Why doing good is good business: an imperative for businesses to behave like social enterprises
The Philippines has seen fantastic growth of social enterprises that generate vital jobs and empower marginalized communities. From producers of sustainable products such as bamboo bicycles to digital apps that give farmers direct access to consumers. In a new study by the British Council and the Philippine Social Enterprise Network (PhilSen), there could be as many as 164,473 social enterprises operating in the country.
But are social enterprises simply the domain of community associations and non-governmental organizations? Social enterprises are organizations that apply business solutions to solve social problems. In doing so, they are necessarily companies that strive to maximize their profits while maximizing the benefits for society and the environment.
People-planet-profit has been the mantra of the Triple Bottom Line framework that helps create greater overall value for the business. However, its operationalization remains elusive. But no less than strategic management guru Michael Porter has realized the unintended ramification of his five-force industry analysis model that perpetuates extreme competition, crushing bargaining powers, and maximizing profits at the expense of stakeholders. Since then, he has urged companies to practice creating economic value while creating value for society and the environment. Businesses and entrepreneurs are generally agents of change, who can tap into their creativity and ingenuity to reinvent sustainable products, services and practices.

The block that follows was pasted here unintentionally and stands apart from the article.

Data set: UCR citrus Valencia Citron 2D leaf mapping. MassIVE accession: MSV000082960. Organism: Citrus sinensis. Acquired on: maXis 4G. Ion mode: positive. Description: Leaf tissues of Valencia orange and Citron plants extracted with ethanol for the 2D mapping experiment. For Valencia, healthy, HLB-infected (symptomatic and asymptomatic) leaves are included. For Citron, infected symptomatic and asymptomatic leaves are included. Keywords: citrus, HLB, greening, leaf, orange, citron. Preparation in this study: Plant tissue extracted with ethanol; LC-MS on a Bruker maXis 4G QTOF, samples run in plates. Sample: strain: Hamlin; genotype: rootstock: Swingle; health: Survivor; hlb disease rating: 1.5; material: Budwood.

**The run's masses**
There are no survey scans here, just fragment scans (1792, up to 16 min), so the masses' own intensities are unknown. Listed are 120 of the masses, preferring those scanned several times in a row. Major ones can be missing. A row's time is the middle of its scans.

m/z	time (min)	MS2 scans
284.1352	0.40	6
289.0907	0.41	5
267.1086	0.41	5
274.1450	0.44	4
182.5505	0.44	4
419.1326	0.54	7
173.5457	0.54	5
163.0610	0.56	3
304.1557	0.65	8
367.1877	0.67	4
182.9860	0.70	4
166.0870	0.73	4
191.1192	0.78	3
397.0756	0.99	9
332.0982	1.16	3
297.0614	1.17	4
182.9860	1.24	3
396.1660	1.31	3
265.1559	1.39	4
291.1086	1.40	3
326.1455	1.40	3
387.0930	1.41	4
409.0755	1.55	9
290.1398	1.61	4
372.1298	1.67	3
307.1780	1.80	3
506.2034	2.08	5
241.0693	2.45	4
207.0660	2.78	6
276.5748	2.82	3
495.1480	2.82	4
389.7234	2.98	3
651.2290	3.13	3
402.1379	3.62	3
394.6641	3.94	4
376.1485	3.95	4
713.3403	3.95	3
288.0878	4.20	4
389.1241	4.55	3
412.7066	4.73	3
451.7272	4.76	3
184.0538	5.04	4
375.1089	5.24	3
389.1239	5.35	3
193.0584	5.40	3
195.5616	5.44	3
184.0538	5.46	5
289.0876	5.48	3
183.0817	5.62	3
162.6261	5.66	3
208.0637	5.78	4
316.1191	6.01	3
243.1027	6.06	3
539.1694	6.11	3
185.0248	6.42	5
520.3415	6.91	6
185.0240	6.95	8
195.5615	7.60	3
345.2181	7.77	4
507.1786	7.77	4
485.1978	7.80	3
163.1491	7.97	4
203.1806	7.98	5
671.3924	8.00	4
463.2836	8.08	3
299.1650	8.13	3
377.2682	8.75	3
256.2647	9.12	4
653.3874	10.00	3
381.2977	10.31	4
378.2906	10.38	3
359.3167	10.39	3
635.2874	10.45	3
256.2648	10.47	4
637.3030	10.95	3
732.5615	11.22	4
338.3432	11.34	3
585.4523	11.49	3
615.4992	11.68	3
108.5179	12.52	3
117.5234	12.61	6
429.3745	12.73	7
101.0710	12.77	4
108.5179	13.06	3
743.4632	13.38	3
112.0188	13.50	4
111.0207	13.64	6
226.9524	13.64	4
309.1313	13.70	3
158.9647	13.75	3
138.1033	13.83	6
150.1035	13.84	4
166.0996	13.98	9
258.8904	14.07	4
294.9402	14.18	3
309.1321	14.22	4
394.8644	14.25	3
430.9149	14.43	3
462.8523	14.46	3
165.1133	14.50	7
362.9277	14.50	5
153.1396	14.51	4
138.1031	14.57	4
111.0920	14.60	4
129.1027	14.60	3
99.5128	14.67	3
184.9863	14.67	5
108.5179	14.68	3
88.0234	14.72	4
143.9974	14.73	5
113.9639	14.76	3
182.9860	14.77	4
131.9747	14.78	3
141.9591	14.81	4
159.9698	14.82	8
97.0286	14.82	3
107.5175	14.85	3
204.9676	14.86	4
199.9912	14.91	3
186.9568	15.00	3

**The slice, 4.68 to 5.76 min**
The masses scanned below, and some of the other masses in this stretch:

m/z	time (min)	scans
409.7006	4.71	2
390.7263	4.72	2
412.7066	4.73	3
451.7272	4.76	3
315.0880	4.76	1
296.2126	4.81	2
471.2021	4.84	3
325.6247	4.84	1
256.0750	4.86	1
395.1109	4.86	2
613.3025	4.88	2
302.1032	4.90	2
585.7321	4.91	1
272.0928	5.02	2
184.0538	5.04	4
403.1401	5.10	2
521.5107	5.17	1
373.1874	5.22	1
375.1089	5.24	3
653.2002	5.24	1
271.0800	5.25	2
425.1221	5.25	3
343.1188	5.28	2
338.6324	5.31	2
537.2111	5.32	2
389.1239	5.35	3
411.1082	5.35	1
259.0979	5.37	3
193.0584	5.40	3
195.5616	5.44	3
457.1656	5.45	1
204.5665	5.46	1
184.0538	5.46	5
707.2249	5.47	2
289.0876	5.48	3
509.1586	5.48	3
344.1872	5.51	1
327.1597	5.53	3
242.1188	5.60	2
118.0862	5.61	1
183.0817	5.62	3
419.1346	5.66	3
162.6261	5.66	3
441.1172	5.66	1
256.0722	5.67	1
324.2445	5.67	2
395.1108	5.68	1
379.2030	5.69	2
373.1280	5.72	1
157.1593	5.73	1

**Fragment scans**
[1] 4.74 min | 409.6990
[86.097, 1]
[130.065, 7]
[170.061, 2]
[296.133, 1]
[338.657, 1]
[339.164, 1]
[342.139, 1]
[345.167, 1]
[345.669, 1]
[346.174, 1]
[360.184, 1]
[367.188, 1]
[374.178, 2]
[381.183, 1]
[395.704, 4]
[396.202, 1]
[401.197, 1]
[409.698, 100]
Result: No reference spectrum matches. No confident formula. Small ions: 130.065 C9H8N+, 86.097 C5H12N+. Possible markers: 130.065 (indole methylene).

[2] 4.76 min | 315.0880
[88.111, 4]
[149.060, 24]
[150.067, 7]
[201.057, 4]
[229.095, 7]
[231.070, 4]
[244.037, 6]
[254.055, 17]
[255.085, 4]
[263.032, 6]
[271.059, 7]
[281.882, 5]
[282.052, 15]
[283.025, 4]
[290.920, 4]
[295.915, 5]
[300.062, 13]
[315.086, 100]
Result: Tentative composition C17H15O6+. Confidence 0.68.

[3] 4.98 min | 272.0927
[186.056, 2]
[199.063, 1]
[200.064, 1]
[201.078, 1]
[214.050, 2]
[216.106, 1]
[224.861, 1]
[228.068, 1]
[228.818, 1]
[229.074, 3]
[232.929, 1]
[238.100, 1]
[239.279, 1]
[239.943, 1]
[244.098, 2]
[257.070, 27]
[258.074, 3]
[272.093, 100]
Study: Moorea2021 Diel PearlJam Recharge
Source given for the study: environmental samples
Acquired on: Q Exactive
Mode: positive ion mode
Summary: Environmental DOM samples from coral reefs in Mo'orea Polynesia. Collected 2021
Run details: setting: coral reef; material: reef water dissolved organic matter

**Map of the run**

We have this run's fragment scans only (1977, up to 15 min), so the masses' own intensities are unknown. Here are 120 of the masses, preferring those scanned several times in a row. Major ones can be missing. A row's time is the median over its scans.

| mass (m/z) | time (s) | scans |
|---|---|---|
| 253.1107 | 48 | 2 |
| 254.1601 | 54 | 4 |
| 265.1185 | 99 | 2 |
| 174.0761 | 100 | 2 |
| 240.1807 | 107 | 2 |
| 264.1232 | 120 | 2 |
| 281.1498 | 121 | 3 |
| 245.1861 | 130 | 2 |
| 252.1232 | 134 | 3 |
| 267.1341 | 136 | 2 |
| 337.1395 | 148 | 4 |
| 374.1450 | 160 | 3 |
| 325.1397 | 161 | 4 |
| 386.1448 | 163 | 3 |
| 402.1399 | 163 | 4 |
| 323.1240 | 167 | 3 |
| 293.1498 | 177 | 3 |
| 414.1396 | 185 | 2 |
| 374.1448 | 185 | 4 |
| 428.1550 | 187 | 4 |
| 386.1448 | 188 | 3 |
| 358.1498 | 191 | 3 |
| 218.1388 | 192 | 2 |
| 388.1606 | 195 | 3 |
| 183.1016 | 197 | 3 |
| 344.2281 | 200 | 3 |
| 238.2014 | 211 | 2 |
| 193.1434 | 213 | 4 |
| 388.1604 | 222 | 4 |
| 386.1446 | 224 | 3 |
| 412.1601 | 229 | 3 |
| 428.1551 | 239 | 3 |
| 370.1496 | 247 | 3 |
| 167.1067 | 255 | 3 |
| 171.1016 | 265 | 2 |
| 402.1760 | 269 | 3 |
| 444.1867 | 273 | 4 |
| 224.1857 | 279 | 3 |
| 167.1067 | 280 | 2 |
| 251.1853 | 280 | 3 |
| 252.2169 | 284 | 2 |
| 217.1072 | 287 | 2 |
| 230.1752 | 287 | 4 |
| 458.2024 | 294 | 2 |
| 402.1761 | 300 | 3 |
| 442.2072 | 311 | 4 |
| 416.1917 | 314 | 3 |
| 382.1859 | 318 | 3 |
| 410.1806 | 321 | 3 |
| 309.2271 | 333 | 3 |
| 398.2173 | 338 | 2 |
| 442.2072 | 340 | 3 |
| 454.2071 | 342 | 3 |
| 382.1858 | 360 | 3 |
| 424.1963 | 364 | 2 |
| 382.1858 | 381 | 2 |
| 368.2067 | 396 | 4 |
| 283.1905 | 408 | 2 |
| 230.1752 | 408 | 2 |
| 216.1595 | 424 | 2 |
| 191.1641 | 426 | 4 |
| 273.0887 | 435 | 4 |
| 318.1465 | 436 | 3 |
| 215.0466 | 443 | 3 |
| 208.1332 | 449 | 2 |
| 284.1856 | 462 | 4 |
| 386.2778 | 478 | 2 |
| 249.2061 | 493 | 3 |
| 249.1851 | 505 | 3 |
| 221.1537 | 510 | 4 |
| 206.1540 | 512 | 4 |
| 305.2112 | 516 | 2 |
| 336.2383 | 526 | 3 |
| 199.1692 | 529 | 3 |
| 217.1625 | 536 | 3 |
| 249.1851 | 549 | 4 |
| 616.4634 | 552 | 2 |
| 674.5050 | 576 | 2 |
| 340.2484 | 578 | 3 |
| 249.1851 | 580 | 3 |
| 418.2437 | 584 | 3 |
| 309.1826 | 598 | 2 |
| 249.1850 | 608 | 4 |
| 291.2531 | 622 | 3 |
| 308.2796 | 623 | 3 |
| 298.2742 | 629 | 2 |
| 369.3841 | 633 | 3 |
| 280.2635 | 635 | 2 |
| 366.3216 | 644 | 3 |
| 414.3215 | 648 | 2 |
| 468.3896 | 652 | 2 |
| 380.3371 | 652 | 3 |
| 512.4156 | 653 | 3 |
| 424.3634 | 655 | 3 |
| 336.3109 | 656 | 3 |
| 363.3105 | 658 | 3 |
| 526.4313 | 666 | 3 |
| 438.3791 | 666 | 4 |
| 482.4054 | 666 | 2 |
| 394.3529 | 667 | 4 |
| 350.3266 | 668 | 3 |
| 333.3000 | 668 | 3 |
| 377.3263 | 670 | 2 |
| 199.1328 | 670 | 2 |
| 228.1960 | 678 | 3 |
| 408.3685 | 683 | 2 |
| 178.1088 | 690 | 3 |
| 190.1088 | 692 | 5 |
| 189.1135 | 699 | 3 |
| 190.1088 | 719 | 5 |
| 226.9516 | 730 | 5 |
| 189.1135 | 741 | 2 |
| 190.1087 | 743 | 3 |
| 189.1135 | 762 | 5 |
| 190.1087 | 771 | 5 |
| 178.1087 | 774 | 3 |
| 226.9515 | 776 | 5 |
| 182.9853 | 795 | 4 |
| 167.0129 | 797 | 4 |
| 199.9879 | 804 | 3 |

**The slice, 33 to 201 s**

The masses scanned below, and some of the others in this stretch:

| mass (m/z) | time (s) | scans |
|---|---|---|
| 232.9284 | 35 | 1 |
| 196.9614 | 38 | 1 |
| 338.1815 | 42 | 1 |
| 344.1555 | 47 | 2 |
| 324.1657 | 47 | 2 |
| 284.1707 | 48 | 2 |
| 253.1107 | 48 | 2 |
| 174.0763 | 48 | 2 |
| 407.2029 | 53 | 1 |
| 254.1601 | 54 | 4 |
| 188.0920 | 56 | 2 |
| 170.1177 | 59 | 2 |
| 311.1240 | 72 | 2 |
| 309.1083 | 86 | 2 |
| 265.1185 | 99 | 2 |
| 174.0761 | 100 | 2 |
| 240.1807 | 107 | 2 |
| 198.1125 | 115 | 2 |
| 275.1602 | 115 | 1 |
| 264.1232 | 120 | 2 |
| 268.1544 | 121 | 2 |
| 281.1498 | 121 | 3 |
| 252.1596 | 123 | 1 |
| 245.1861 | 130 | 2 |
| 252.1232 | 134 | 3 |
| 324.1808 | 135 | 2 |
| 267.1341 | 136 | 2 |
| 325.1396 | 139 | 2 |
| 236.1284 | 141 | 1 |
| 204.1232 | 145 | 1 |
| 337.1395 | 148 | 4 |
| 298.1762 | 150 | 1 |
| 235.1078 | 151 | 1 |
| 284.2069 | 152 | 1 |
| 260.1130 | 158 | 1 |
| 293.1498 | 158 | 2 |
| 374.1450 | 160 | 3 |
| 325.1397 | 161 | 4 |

In response to clamors for greater transparency and accountability, the Securities and Exchange Commission in February 2019 released sustainability reporting guidelines for publicly traded companies (PLCs) – not only in reporting financial matters but also in regarding the economic, environmental and societal sustainability challenges and the resulting business response. But these duties should not be the sole responsibility of DFC. A parallel or equivalent set of metrics can be adapted to the context of micro, small and medium enterprises and non-PLCs.
Another bright light was the articulation of the Pact for Shared Prosperity in November 2020 by 26 of the country’s most influential business groups. Commitment is a commitment to promote inclusive and fair business practices, which encompass a variety of stakeholder-centric businesses. The call to action came as closures and resulting trade disruptions due to the pandemic pushed more Filipinos into poverty and desperation. That the relentless, unfair and opportunistic business practices thus far have contributed to the widening of the socio-economic divide – which has only exposed the country’s vulnerability in dealing with the adverse effects of economic crises.
With more of these welcome initiatives, business owners can realize that making a profit and doing good for the company are not mutually exclusive goals. As businesses have the scale and the means to create greater impacts, this is the rationale it needs to blur the lines between traditional businesses and social enterprises.
Geraldine “Dina” Go-Bernardo is Senior Lecturer in Strategic Management and Sports Management at De La Salle University Ramon Del V. Rosario College of Business. She is also a research associate of the Business for Human Development Network (BHDN). The opinions expressed above are those of the author and do not necessarily reflect the official position of De La Salle University and its professors and administrators.